Approaches To Validation

What can ability tests do for psychological science? What do they predict to and how longitudinally robust are they? Huge amounts of data have been compiled over the years on general and specific abilities. That general ability is related to learning, training, and work performance is widely acknowledged (Corno, Cronbach, et al., 2002; Cronbach & Snow, 1977; Gottfredson, 1997, 2003a; Jensen, 1980, 1998; Schmidt & Hunter, 1998) , although, when predicting performance, specific abilities can add incremental validity (Lubinski & Dawis, 1992). This literature does not need to be reviewed here. Rather, this section will be restricted to two points: niche selection and predicting group membership.

It is important to keep in mind that different criteria are needed to answer different psychological questions. Predicting individual differences in learning, training, and work performance is important for validating ability tests, but performance it is not always the optimal criterion variable (cf. Humphreys et al., 1993; Lubinski, Webb, Morelock, & Benbow, 2001; Murray, 1998; Wilk, Desmarais, & Sackett, 1995; Wilk & Sackett, 1996). There are other criteria that matter. For example, students and workers do not select educational tracks and occupational paths randomly. They do so in part based on the level and pattern of their general and specific abilities. General ability level has more to do with educational or occupation level or prestige (e.g., uniform levels of high prestige cut across doctor, lawyer, and professor), whereas specific abilities differentially predispose development toward learning about and working with different media (e.g., working with ideas, working with people, working with things). Because making choices is different than performance after choice, the criteria needed for validating the role that abilities play in making choices are different. For answering these questions, the prediction of group membership is more optimal. Investigations along these lines are more associated with names like Truman Kelley, Phillip Rulon, and Maurice Tatsuoka. These validation designs involve multivariate discriminant function analyses aimed at classification and selection, rather than multiple regression analyses predicting individual differences in learning and work performance (see Humphreys et al., 1993, for a review).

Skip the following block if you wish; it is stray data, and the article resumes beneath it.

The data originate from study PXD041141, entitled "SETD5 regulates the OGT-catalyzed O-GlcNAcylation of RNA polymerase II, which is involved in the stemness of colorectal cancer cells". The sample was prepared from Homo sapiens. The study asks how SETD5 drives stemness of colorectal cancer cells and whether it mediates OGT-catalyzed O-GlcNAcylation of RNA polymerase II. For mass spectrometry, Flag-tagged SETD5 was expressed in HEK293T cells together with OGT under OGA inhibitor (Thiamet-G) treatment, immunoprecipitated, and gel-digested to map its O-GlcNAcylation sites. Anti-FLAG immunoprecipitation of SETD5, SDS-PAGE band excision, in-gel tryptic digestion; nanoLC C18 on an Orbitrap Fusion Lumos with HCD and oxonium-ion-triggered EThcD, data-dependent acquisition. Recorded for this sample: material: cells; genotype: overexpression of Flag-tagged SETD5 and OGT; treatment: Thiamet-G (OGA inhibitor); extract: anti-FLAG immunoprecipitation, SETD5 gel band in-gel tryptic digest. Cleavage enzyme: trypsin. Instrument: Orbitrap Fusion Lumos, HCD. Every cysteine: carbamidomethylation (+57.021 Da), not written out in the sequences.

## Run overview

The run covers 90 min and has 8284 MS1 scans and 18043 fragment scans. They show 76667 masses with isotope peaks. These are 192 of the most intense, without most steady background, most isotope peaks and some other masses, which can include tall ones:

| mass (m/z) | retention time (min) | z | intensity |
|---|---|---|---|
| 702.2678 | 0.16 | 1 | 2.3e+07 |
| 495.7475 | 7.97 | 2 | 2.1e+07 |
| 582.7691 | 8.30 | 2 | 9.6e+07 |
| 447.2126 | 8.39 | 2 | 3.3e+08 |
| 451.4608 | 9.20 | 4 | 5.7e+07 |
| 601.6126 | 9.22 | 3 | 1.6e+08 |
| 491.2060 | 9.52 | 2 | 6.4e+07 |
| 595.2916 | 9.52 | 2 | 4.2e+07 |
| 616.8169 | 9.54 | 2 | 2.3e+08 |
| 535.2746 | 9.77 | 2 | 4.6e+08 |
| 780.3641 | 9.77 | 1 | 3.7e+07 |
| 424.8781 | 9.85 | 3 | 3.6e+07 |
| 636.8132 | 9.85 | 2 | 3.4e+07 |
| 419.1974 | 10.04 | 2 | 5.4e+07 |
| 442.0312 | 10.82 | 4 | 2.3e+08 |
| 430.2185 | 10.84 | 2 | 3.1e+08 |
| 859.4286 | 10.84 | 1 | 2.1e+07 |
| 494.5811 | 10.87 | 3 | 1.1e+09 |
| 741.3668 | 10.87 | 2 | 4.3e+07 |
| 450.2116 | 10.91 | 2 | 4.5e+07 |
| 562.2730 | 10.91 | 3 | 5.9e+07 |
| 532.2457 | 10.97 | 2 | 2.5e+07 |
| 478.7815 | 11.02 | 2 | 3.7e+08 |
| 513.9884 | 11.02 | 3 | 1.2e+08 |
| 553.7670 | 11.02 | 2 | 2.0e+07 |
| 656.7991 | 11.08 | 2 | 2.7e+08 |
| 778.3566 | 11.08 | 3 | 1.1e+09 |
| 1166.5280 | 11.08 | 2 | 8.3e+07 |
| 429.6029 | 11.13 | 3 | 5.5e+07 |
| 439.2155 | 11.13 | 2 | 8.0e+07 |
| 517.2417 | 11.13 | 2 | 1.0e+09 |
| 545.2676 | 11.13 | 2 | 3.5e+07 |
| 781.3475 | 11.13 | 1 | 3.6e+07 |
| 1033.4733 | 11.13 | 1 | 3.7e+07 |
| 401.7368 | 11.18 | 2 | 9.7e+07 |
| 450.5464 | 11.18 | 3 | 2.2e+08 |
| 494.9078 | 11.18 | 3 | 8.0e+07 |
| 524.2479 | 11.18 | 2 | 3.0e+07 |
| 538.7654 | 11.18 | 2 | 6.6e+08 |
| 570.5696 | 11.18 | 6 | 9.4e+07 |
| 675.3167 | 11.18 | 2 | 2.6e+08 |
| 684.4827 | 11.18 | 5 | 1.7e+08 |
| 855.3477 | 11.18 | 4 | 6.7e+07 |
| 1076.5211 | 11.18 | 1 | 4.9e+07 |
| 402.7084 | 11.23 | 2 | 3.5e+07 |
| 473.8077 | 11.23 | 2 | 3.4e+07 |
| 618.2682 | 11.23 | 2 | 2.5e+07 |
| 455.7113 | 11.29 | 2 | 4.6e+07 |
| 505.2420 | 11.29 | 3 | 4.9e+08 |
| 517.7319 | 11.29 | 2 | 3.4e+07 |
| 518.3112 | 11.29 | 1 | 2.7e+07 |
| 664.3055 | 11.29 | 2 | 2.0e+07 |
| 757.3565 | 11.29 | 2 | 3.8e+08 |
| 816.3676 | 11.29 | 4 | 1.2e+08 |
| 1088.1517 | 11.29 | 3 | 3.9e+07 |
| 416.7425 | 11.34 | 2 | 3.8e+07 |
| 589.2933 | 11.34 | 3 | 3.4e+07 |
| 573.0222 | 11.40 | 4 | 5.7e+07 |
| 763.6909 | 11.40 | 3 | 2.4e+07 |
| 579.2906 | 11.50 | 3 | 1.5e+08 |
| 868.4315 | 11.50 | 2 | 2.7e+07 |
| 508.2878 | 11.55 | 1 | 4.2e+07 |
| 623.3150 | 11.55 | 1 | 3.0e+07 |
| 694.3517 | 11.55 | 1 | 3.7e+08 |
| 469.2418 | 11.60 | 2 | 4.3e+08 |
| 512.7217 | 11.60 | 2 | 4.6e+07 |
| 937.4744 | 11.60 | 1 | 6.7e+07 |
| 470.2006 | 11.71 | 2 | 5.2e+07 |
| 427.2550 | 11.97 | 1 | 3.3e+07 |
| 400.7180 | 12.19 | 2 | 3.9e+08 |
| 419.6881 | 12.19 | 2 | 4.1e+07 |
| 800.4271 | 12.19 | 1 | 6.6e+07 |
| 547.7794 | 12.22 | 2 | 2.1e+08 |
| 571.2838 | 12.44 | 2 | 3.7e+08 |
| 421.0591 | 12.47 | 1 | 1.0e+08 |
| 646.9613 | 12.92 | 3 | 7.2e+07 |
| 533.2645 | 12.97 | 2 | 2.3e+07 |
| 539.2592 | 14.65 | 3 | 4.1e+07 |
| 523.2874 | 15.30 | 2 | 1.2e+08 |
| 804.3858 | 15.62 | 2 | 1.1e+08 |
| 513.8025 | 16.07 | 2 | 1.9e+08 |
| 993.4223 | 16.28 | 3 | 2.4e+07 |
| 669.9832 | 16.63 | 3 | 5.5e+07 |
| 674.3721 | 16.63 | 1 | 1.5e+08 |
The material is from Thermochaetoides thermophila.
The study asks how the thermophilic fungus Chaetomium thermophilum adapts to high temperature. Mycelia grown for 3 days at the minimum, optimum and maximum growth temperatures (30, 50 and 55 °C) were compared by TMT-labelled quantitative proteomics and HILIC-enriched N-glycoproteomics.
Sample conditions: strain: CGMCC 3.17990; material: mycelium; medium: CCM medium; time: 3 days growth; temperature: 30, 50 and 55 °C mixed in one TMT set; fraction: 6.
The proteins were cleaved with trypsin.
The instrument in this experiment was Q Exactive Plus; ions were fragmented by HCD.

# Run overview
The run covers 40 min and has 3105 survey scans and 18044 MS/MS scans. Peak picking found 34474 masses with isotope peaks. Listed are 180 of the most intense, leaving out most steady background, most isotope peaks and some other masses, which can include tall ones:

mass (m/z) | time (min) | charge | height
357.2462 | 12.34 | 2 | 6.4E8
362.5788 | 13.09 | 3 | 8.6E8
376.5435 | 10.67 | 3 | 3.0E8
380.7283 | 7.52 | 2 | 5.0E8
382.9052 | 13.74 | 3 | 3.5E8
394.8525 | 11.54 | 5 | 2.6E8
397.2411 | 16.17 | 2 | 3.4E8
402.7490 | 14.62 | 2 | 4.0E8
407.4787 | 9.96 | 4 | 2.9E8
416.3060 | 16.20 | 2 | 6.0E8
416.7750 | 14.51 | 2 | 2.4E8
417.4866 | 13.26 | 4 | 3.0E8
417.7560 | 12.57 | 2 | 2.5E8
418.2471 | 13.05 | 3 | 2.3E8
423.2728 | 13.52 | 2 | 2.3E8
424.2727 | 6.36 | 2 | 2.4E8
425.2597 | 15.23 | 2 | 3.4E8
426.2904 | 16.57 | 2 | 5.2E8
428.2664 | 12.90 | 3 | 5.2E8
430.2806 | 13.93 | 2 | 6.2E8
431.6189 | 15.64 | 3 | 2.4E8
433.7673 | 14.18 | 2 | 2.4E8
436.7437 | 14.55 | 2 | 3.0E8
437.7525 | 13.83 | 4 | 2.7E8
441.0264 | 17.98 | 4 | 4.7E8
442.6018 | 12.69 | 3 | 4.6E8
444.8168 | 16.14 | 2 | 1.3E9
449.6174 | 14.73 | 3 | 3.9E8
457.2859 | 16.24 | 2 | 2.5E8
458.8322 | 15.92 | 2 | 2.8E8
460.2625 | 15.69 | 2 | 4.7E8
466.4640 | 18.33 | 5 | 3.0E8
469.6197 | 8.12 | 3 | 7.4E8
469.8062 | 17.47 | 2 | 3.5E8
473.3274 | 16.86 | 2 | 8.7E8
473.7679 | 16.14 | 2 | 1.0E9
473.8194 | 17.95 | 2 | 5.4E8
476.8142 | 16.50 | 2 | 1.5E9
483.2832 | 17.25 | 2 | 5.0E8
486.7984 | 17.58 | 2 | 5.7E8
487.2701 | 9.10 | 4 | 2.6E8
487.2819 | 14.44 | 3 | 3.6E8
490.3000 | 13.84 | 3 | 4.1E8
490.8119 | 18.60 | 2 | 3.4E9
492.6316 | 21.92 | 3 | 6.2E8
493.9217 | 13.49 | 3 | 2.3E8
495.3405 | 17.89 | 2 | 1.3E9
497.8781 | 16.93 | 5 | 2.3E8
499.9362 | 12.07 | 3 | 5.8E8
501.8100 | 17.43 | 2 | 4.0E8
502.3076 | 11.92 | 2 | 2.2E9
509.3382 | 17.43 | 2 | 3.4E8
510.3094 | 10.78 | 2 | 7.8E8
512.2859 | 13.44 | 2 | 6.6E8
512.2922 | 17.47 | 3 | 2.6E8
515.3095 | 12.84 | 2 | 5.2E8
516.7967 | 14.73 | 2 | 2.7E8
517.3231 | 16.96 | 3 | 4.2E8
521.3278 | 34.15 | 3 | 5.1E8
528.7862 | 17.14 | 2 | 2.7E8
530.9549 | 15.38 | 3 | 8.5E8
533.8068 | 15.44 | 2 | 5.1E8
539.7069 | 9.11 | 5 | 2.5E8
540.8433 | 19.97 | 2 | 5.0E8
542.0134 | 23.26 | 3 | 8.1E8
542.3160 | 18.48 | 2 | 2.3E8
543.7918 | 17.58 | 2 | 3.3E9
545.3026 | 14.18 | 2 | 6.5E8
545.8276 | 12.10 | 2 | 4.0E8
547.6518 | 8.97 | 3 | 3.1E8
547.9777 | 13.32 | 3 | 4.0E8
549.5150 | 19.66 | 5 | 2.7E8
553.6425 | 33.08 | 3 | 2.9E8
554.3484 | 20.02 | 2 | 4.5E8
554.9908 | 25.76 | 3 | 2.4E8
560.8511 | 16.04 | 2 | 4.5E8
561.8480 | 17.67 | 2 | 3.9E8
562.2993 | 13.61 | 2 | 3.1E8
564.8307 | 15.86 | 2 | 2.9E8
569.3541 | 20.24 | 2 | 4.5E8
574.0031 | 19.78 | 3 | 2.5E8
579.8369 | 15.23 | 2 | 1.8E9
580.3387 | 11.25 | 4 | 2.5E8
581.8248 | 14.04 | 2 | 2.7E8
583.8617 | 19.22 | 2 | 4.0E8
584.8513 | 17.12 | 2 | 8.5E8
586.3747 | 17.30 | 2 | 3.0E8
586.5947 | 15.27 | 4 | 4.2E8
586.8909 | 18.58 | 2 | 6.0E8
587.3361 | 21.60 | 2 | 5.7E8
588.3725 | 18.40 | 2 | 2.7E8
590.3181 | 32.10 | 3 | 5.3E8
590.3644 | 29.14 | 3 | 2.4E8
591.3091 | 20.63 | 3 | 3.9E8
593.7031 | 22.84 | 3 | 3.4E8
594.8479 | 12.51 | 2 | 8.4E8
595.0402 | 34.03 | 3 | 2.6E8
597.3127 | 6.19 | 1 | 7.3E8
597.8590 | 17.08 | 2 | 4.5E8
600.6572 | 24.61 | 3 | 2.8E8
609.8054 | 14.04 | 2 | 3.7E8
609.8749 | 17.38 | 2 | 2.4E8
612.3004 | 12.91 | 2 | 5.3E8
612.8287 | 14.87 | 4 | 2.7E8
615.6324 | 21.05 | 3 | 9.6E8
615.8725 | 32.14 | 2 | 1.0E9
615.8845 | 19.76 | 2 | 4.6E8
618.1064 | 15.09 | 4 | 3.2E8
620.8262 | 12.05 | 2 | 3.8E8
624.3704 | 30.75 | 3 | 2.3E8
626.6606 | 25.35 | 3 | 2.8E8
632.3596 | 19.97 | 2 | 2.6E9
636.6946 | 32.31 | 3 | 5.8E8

For example, the four panels of Figure 8.4 track a group of intellectually precocious participants at three time points over a 20-year interval. At age 13, participants were in the top 1% of their age mates in general intellectual ability; at this time, they were also assessed on quantitative, spatial, and verbal reasoning measures (Shea et al., 2001). At ages 18, 23, and 33, individual differences in their mathematical, spatial, and verbal abilities assessed in early adolescence were related in distinct ways to subsequent preferences for contrasting disciplines and ultimate educational and occupational group membership. Specifically, panels A and B, respectively, show whether participants' favorite and least favorite high school course was in math/science or the humanities/social sciences. Panels C and D, respectively, reflect college major at age 23 and occupation at age 33.

All four panels represent a three-dimensional view of how mathematical (X), verbal (Y), and spatial (Z) ability factor into educational-vocational preferences and choice. For all four panels, all three abilities are standardized in z-score units (A and B are within sex, C and D are combined across sex). For each labeled group within each panel, the direction of the arrows represents whether spatial ability (Z-axis) was above (right) or below (left) the grand mean for spatial ability. These arrows were scaled in the same units of measurement as the SAT (math and verbal) scores. Thus, one can envision how far apart these groups are in three-dimensional space in standard deviation units as a function of these three abilities. Across these developmentally sequenced panels, exceptional verbal ability, relative to mathematical and spatial ability, is characteristic of group membership in the social sciences and humanities, whereas higher levels of math and spatial abilities, relative to verbal abilities, characterize group membership in engineering and math/computer science. For example, engineering is relatively high space, high math, and relatively low verbal. Other sciences appeared to require appreciable amounts of all three abilities. These findings were highly consistent for other outcome criteria as well (e.g., graduate field of study; Shea et al., 2001). Across all time points, all three abilities achieved incremental validity relative to the other two in predicting group membership. This amount of differentiation could not have been achieved with one dimension, or what these measures have in

A. Favorite High School Course (Age 18)

B. Least Favorite High School Course (Age 18)

Humanities/Social Science Males (90)

Humanities/Social Science Females (65)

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